During the Mahdist insurrection in the Anglo-Egyptian Sudan, veteran colonial private Baker teams up with freshly arrived gentleman Murchison, trying to evacuate from southern Barash the ... See full summary »
During the Mahdist insurrection in the Anglo-Egyptian Sudan, veteran colonial private Baker teams up with freshly arrived gentleman Murchison, trying to evacuate from southern Barash the emir's daughter Asua and her English governess, Miss Woodville. It's a perilous journey on the Nile and its banks. They must face crocodiles, Arab slavers and a backward Negro tribe they prey on, where king Gondoko's missionary-raised brother Kimrasi saves and joins them. Once in capital Khartum, they find the revolt has reached it and the men join the fight. Written by
There was never a Royal Suffolk Regiment in the British Army, though there was a Suffolk Regiment (so named in 1881). The Suffolk Regiment did not serve in Egypt and was not part of any attempt to rescue General Gordon. The First Battalion was in India and the Second Battalion was in various postings during this period. The Second Battalion did get posted to India in 1892, well after the events of this film. See more »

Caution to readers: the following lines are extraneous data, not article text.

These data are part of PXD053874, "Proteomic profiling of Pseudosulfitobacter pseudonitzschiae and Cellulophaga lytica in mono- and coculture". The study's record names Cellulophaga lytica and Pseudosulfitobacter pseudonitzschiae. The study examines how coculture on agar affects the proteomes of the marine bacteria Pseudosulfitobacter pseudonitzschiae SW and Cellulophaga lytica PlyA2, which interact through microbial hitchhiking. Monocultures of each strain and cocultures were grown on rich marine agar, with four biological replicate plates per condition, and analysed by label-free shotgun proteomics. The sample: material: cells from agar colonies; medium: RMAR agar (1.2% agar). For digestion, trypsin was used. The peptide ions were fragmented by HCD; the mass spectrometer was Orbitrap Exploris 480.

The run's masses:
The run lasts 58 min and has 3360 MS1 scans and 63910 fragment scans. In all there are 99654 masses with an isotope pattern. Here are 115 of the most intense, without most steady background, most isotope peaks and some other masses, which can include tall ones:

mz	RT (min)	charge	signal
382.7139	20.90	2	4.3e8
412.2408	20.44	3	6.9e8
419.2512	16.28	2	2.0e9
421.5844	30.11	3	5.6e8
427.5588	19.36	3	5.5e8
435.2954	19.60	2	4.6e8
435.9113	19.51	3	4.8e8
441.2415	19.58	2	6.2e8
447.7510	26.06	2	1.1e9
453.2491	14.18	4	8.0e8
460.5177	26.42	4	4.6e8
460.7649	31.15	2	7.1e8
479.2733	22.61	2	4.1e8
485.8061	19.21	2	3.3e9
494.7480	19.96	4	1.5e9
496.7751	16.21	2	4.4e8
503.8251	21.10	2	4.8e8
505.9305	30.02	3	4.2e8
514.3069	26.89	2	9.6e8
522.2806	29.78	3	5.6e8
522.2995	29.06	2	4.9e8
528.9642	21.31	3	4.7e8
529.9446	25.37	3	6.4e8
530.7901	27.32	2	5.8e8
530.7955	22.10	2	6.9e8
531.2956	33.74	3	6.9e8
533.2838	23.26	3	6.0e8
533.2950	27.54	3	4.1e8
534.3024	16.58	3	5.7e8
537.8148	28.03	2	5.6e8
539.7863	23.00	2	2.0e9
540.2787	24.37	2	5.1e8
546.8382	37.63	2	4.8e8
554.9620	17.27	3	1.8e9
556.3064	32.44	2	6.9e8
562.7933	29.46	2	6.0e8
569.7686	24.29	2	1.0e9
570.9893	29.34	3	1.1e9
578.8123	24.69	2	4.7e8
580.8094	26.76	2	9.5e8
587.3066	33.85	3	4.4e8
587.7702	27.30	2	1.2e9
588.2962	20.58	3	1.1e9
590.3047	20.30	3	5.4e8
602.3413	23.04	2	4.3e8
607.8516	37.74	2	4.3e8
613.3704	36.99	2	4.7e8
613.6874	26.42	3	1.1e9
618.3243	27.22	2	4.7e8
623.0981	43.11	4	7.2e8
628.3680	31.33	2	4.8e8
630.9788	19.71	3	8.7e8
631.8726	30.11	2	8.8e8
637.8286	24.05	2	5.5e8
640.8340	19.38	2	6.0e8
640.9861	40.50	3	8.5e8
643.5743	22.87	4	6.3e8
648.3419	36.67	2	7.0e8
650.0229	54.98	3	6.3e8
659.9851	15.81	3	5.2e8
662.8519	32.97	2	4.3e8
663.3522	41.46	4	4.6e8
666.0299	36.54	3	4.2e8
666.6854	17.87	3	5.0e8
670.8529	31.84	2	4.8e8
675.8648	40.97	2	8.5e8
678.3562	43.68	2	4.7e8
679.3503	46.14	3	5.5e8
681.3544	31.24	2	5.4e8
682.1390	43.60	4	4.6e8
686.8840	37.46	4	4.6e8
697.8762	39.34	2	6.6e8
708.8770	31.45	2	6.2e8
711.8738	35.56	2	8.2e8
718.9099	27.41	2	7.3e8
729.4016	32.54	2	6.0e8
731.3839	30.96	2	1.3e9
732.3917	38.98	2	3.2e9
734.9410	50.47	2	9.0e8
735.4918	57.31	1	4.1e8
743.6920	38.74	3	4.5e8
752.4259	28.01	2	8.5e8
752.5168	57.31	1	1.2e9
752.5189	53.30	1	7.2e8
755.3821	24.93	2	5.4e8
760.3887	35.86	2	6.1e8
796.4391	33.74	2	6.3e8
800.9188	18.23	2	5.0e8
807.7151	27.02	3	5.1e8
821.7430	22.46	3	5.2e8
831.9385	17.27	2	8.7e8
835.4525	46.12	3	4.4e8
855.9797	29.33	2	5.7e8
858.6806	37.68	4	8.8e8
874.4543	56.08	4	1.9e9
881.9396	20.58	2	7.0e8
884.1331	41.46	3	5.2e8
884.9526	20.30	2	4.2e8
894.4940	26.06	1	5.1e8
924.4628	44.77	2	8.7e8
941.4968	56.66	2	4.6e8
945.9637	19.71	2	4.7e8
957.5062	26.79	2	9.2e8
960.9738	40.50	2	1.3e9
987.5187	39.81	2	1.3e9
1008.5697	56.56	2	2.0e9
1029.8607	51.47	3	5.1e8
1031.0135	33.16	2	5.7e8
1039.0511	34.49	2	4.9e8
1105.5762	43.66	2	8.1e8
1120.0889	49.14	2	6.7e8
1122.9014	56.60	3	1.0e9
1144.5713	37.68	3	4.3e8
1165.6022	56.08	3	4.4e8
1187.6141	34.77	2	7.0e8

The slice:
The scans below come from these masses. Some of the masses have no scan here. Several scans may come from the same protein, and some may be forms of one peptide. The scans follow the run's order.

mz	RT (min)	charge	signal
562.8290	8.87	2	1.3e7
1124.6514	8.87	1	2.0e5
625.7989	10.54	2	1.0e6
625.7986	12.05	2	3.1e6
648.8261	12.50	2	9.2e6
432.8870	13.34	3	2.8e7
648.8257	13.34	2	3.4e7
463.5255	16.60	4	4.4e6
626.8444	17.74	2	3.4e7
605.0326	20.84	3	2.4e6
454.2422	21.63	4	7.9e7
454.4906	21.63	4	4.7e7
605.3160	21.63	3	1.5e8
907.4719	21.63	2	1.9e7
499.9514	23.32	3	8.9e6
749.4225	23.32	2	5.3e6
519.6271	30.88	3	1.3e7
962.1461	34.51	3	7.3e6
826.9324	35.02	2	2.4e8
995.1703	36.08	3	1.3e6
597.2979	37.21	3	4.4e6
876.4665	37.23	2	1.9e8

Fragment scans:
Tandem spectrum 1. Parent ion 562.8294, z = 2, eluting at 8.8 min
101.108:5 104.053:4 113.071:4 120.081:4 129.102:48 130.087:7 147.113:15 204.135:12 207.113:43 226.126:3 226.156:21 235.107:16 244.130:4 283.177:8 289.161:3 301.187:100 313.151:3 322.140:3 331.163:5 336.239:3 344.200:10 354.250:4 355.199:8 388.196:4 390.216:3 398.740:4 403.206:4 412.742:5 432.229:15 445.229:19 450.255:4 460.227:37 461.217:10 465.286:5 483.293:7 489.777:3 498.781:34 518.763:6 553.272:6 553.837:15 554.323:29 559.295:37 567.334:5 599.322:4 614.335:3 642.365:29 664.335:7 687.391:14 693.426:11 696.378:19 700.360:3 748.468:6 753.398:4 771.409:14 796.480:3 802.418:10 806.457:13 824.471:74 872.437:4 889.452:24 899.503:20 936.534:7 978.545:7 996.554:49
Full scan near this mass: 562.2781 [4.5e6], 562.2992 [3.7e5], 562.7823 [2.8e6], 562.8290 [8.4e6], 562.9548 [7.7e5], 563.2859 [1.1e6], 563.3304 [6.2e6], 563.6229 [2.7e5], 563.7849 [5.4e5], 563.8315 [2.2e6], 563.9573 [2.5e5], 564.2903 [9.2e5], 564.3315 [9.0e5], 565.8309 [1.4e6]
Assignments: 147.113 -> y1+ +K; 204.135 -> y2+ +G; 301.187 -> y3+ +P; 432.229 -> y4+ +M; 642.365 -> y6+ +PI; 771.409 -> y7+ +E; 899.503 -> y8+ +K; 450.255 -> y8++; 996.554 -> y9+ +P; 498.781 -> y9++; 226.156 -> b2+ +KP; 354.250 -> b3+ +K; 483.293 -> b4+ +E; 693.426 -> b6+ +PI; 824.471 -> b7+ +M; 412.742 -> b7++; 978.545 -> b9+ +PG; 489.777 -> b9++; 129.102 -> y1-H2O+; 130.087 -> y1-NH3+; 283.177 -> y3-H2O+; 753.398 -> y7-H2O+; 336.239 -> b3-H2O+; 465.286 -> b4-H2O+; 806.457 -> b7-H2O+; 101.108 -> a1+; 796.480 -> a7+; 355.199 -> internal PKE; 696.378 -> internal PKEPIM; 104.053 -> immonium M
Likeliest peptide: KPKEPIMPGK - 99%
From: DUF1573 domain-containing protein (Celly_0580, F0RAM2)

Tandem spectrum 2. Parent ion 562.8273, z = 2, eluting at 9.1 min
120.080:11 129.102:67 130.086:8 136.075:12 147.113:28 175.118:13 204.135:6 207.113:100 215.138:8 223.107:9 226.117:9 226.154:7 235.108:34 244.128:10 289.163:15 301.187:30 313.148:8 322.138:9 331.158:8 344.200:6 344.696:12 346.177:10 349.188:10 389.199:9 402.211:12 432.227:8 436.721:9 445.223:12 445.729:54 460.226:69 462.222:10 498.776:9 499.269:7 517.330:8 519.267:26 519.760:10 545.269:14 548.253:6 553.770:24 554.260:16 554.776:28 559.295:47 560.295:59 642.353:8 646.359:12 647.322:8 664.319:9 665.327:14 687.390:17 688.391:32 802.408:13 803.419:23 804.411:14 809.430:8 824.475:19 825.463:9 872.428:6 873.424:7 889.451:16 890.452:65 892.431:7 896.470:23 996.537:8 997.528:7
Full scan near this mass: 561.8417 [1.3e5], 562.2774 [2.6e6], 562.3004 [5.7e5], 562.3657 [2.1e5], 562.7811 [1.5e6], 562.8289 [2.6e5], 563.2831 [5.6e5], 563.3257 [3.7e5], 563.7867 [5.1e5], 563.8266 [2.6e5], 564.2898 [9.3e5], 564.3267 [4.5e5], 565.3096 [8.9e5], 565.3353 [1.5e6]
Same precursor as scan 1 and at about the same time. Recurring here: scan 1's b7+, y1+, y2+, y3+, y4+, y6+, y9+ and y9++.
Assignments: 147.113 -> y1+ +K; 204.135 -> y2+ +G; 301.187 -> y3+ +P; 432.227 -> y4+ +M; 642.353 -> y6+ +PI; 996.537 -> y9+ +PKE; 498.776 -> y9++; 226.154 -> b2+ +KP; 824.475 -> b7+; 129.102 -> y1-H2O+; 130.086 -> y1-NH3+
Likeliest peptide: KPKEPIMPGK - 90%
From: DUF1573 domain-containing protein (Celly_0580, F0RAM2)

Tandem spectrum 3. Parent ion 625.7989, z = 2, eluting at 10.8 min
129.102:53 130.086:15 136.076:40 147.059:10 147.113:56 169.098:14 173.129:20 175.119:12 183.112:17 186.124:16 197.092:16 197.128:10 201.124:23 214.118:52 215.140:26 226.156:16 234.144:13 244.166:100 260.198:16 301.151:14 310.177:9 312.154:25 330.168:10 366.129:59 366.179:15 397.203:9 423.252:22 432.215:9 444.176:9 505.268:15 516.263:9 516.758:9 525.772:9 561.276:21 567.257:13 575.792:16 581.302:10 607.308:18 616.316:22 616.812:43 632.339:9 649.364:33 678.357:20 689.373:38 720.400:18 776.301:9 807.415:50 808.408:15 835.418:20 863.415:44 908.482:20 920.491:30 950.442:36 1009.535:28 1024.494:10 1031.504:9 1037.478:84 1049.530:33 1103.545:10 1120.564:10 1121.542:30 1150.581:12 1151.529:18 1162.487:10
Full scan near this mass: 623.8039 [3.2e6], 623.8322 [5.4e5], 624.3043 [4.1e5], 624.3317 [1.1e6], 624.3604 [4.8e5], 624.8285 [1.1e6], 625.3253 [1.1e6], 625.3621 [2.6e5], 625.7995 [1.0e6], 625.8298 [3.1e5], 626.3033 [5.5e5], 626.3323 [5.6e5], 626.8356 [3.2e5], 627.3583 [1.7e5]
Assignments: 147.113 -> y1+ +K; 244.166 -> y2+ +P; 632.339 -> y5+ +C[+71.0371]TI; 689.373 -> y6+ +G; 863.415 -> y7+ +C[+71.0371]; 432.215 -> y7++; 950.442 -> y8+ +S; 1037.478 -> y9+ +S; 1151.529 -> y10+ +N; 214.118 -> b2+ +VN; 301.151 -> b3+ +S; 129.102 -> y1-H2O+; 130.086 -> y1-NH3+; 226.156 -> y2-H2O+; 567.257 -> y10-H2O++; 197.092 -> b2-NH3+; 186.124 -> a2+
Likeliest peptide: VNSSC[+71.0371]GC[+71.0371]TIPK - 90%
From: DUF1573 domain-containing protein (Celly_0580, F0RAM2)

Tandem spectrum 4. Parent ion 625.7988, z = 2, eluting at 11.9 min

I do not recall seeing a film which derives not only background shots but most of its action from stock shots and parts of another feature,including the climax.So virtually all of the action comes from The Four Feathers(1938)This film looks as if it has been made on a shoestring.For example there are shots of charging elephants and you have the actors shooting at them from in front of a process screen.It is so clear that they have not been anywhere near the Sudan.At the climax you have Anthony Quayle on a small set on the left of frame with the main action fromThe Four Feathers either put in by a process screen or an optical printer.The acting is not up to much ,the only exception being the dependable Anthony Quayle.So all told rather a disappointment.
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